It is somewhat possible that the items were also produced in 1975 but with no display board (some ebay auctions have claimed that Ko-Lecto was stamped on the inside of their helmets but this remains unconfirmed) and it is certainly unusual that the US NFL promotion did not predate the Canadian one as that is usually the case with these sorts of things. Anyway a set of these helmets is a great reminder of summer treats and gridiron action from four decades ago.

Thursday, 22 June 2017

Team Royalist or Team Federalist, both like a good beverage.

Two vintage categories of collectibles that there were an awful lot of items produced across a large range of styles, types and compositions, are CFL themed glassware and tableware from the fifties, sixties and seventies. Eventually these numerous sets will all be catalogued in Collecting Canadian Football Volume 3, where a Macro category distinction will be made between Glassware (food and beverage containers and utensils made specifically of glass) and Tableware (food and beverage containers and utensils made of any material, other than glass).

This post will preview two sets from the Tableware category that span the time frame from the mid fifties to the early seventies. Both are colourful and fairly highly sought after, although providing the space required to display these attractive pieces is not something that every collector is willing or able to accommodate.

Saucer and Teacup from circa 1955 Royal Stafford Football Series
("Rough Riders" is misspelled for Saskatchewan on the saucer, and so probably on their cup too)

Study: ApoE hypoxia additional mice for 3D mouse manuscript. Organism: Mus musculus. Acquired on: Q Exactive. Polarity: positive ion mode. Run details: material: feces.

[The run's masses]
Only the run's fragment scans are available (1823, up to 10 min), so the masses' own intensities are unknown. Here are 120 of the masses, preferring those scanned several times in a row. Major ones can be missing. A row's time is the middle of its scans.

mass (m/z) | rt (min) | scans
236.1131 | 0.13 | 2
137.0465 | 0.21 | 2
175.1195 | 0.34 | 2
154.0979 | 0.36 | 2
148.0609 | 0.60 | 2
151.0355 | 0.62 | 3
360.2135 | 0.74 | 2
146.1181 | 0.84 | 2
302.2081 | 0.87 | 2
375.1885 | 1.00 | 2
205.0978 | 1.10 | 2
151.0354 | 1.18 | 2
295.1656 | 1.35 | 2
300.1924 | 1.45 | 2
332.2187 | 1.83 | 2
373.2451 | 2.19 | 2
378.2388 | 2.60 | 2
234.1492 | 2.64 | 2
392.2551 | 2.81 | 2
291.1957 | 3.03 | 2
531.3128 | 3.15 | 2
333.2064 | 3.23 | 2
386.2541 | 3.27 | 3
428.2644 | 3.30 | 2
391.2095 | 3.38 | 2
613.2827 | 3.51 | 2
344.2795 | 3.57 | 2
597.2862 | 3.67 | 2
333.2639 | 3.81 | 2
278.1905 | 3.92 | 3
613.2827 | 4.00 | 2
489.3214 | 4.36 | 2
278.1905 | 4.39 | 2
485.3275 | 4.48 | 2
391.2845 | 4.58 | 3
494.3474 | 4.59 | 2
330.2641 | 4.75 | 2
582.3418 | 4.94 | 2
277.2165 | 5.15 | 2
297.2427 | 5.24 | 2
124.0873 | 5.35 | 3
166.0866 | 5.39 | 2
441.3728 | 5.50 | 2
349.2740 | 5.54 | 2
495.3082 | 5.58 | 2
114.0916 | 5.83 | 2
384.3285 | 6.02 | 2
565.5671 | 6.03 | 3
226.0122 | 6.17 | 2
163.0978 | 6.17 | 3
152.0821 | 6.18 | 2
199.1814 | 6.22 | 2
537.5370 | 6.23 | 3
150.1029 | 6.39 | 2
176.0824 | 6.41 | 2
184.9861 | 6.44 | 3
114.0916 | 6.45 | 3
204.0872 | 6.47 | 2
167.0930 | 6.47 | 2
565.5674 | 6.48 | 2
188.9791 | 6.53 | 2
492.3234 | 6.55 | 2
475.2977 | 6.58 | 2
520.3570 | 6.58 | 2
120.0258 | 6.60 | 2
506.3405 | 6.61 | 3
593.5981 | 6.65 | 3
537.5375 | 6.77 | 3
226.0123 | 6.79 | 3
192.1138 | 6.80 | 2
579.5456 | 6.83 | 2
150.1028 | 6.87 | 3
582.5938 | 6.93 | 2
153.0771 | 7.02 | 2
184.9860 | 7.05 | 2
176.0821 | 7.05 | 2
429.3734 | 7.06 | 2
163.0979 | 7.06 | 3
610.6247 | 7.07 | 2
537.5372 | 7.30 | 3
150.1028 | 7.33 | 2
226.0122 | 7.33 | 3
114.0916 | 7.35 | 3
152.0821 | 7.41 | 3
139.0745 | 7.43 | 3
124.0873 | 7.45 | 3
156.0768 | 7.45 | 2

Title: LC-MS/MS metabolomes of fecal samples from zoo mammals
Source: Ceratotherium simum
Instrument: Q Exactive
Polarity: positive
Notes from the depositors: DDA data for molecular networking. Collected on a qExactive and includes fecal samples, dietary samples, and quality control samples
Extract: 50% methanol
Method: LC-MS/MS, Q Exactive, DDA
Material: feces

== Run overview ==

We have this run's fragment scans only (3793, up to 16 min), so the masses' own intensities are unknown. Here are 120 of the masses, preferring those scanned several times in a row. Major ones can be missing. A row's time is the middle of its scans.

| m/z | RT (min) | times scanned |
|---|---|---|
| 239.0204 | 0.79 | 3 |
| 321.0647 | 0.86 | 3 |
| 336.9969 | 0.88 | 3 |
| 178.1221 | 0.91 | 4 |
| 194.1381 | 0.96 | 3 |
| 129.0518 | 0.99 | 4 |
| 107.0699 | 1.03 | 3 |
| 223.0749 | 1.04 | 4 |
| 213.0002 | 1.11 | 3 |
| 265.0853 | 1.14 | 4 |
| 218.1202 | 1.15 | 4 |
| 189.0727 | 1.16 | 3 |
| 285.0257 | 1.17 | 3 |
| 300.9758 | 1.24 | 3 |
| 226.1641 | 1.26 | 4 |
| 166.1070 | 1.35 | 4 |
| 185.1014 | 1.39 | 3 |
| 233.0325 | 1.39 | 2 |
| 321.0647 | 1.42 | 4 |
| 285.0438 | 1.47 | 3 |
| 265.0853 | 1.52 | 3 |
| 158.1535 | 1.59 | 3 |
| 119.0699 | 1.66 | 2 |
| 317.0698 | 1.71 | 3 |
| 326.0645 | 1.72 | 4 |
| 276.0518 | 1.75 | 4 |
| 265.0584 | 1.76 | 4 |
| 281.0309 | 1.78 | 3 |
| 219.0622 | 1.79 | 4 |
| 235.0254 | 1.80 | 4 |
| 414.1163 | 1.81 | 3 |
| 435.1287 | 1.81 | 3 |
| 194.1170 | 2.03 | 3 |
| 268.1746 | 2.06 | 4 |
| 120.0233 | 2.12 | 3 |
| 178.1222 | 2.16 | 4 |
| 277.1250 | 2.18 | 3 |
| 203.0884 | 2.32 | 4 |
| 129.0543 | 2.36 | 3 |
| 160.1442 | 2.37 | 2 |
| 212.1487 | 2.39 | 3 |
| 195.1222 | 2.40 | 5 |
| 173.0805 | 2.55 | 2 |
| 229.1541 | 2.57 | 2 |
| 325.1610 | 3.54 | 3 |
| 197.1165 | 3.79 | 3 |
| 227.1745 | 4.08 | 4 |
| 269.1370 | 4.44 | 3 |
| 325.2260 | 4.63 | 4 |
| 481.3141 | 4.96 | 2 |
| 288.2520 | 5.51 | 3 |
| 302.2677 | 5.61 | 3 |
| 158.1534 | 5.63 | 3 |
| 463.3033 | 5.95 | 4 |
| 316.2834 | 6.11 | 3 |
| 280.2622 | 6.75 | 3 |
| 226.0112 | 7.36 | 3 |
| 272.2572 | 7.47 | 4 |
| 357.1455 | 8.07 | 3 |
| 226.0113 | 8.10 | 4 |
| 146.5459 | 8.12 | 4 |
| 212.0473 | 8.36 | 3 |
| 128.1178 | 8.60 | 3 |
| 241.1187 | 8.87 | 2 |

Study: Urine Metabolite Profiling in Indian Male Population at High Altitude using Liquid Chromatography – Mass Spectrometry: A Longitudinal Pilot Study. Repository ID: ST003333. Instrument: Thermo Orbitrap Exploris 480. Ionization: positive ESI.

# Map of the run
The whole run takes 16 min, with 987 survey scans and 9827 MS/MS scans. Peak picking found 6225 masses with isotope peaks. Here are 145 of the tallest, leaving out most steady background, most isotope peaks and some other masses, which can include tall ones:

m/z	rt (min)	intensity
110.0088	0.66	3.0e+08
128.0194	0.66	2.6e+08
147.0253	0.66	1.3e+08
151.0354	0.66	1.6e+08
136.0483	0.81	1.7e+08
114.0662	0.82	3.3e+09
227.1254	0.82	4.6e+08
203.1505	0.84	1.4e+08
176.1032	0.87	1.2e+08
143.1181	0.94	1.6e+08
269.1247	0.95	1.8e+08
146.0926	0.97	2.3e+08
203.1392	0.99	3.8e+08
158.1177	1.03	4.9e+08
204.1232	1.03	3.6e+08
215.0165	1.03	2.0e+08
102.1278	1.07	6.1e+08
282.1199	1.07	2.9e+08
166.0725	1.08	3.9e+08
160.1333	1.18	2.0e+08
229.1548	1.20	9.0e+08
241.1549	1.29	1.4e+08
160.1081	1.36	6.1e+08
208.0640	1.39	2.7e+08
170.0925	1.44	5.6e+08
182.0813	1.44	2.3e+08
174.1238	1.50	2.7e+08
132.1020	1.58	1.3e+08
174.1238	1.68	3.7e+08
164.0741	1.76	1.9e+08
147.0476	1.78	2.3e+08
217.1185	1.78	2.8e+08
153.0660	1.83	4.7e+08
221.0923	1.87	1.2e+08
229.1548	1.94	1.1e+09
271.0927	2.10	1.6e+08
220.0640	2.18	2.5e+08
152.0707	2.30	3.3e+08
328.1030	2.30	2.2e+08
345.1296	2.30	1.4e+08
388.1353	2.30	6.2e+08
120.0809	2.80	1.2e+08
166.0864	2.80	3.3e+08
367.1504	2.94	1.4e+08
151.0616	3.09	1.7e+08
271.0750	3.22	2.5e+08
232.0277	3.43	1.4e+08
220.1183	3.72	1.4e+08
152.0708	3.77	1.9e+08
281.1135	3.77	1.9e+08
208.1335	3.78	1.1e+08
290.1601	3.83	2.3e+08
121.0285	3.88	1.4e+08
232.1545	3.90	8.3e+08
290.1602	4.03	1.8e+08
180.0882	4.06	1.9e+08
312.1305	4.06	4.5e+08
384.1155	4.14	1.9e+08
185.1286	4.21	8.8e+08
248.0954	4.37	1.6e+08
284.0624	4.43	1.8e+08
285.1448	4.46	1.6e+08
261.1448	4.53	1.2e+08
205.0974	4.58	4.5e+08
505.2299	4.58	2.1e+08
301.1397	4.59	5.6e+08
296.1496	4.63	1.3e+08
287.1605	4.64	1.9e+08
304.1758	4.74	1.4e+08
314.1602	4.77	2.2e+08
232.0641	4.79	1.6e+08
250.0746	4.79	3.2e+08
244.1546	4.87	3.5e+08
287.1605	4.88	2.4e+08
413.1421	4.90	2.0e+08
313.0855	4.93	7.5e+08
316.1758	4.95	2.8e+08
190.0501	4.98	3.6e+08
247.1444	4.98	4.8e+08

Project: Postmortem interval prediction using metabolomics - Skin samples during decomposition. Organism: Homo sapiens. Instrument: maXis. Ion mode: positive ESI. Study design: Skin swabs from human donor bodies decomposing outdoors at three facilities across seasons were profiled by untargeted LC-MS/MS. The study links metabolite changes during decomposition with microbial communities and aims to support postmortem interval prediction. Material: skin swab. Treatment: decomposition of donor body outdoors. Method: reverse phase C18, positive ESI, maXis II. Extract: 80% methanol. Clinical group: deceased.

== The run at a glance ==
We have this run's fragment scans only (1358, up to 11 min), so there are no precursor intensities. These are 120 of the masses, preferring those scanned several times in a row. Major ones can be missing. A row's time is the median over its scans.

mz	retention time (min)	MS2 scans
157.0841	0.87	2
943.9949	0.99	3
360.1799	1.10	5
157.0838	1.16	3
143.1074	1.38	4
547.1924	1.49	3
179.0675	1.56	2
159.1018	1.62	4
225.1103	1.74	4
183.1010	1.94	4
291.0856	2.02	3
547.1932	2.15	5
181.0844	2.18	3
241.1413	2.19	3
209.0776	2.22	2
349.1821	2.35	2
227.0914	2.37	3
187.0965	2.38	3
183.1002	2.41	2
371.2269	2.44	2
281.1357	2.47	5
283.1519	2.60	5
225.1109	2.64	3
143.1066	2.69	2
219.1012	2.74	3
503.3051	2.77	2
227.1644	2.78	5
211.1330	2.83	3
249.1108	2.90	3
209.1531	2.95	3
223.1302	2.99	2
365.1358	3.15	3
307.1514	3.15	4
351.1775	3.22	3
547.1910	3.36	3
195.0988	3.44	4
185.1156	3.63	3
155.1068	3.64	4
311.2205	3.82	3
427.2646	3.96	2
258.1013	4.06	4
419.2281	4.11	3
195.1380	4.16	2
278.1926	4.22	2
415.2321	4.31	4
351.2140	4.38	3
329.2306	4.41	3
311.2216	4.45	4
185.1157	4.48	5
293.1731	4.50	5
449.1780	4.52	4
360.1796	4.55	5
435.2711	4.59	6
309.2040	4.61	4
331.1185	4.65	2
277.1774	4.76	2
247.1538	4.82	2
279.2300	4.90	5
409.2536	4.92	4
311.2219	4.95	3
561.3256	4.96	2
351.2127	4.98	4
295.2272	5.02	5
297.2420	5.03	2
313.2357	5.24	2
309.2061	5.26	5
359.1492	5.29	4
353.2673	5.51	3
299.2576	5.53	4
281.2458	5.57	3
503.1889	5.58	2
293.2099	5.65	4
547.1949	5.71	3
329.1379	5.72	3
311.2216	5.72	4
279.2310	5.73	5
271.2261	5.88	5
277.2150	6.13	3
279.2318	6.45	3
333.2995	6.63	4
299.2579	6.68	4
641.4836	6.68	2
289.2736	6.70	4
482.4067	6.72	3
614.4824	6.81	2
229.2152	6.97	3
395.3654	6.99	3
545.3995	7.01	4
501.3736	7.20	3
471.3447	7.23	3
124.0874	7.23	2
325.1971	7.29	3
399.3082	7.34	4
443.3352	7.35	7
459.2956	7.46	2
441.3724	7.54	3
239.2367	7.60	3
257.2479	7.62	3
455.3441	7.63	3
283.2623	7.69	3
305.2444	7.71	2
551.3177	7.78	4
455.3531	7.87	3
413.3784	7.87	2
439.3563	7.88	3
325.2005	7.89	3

One of the least likely pairings one could imagine came about sometime during the middle of the fifties when an English fine bone china manufacturing company issued a tea cup and saucer set celebrating the bone crunching sport of Canadian Football. The exact year is uncertain (all nine teams exist) and the existing Royal Stafford company website has no information about vintage past issues.

Each saucer and teacup have the company branding on the bottom and each piece has gold highlights and an autumn leaves motif  

The graphic design work is impressive with different player poses for each team and what looks like fairly accurate uniform and colour renditions for each club. The images are very evocative of the era of early goalposts and no face masks which is a solid indicator that these were a fifties issue. The images would have had to have been copied from photographs provided to the china company as it would be highly unlikely that their normal artists would have had any concept of what Canadian Football was.

Each cup has the Grey Cup on the reverse and each saucer does as well with the slogan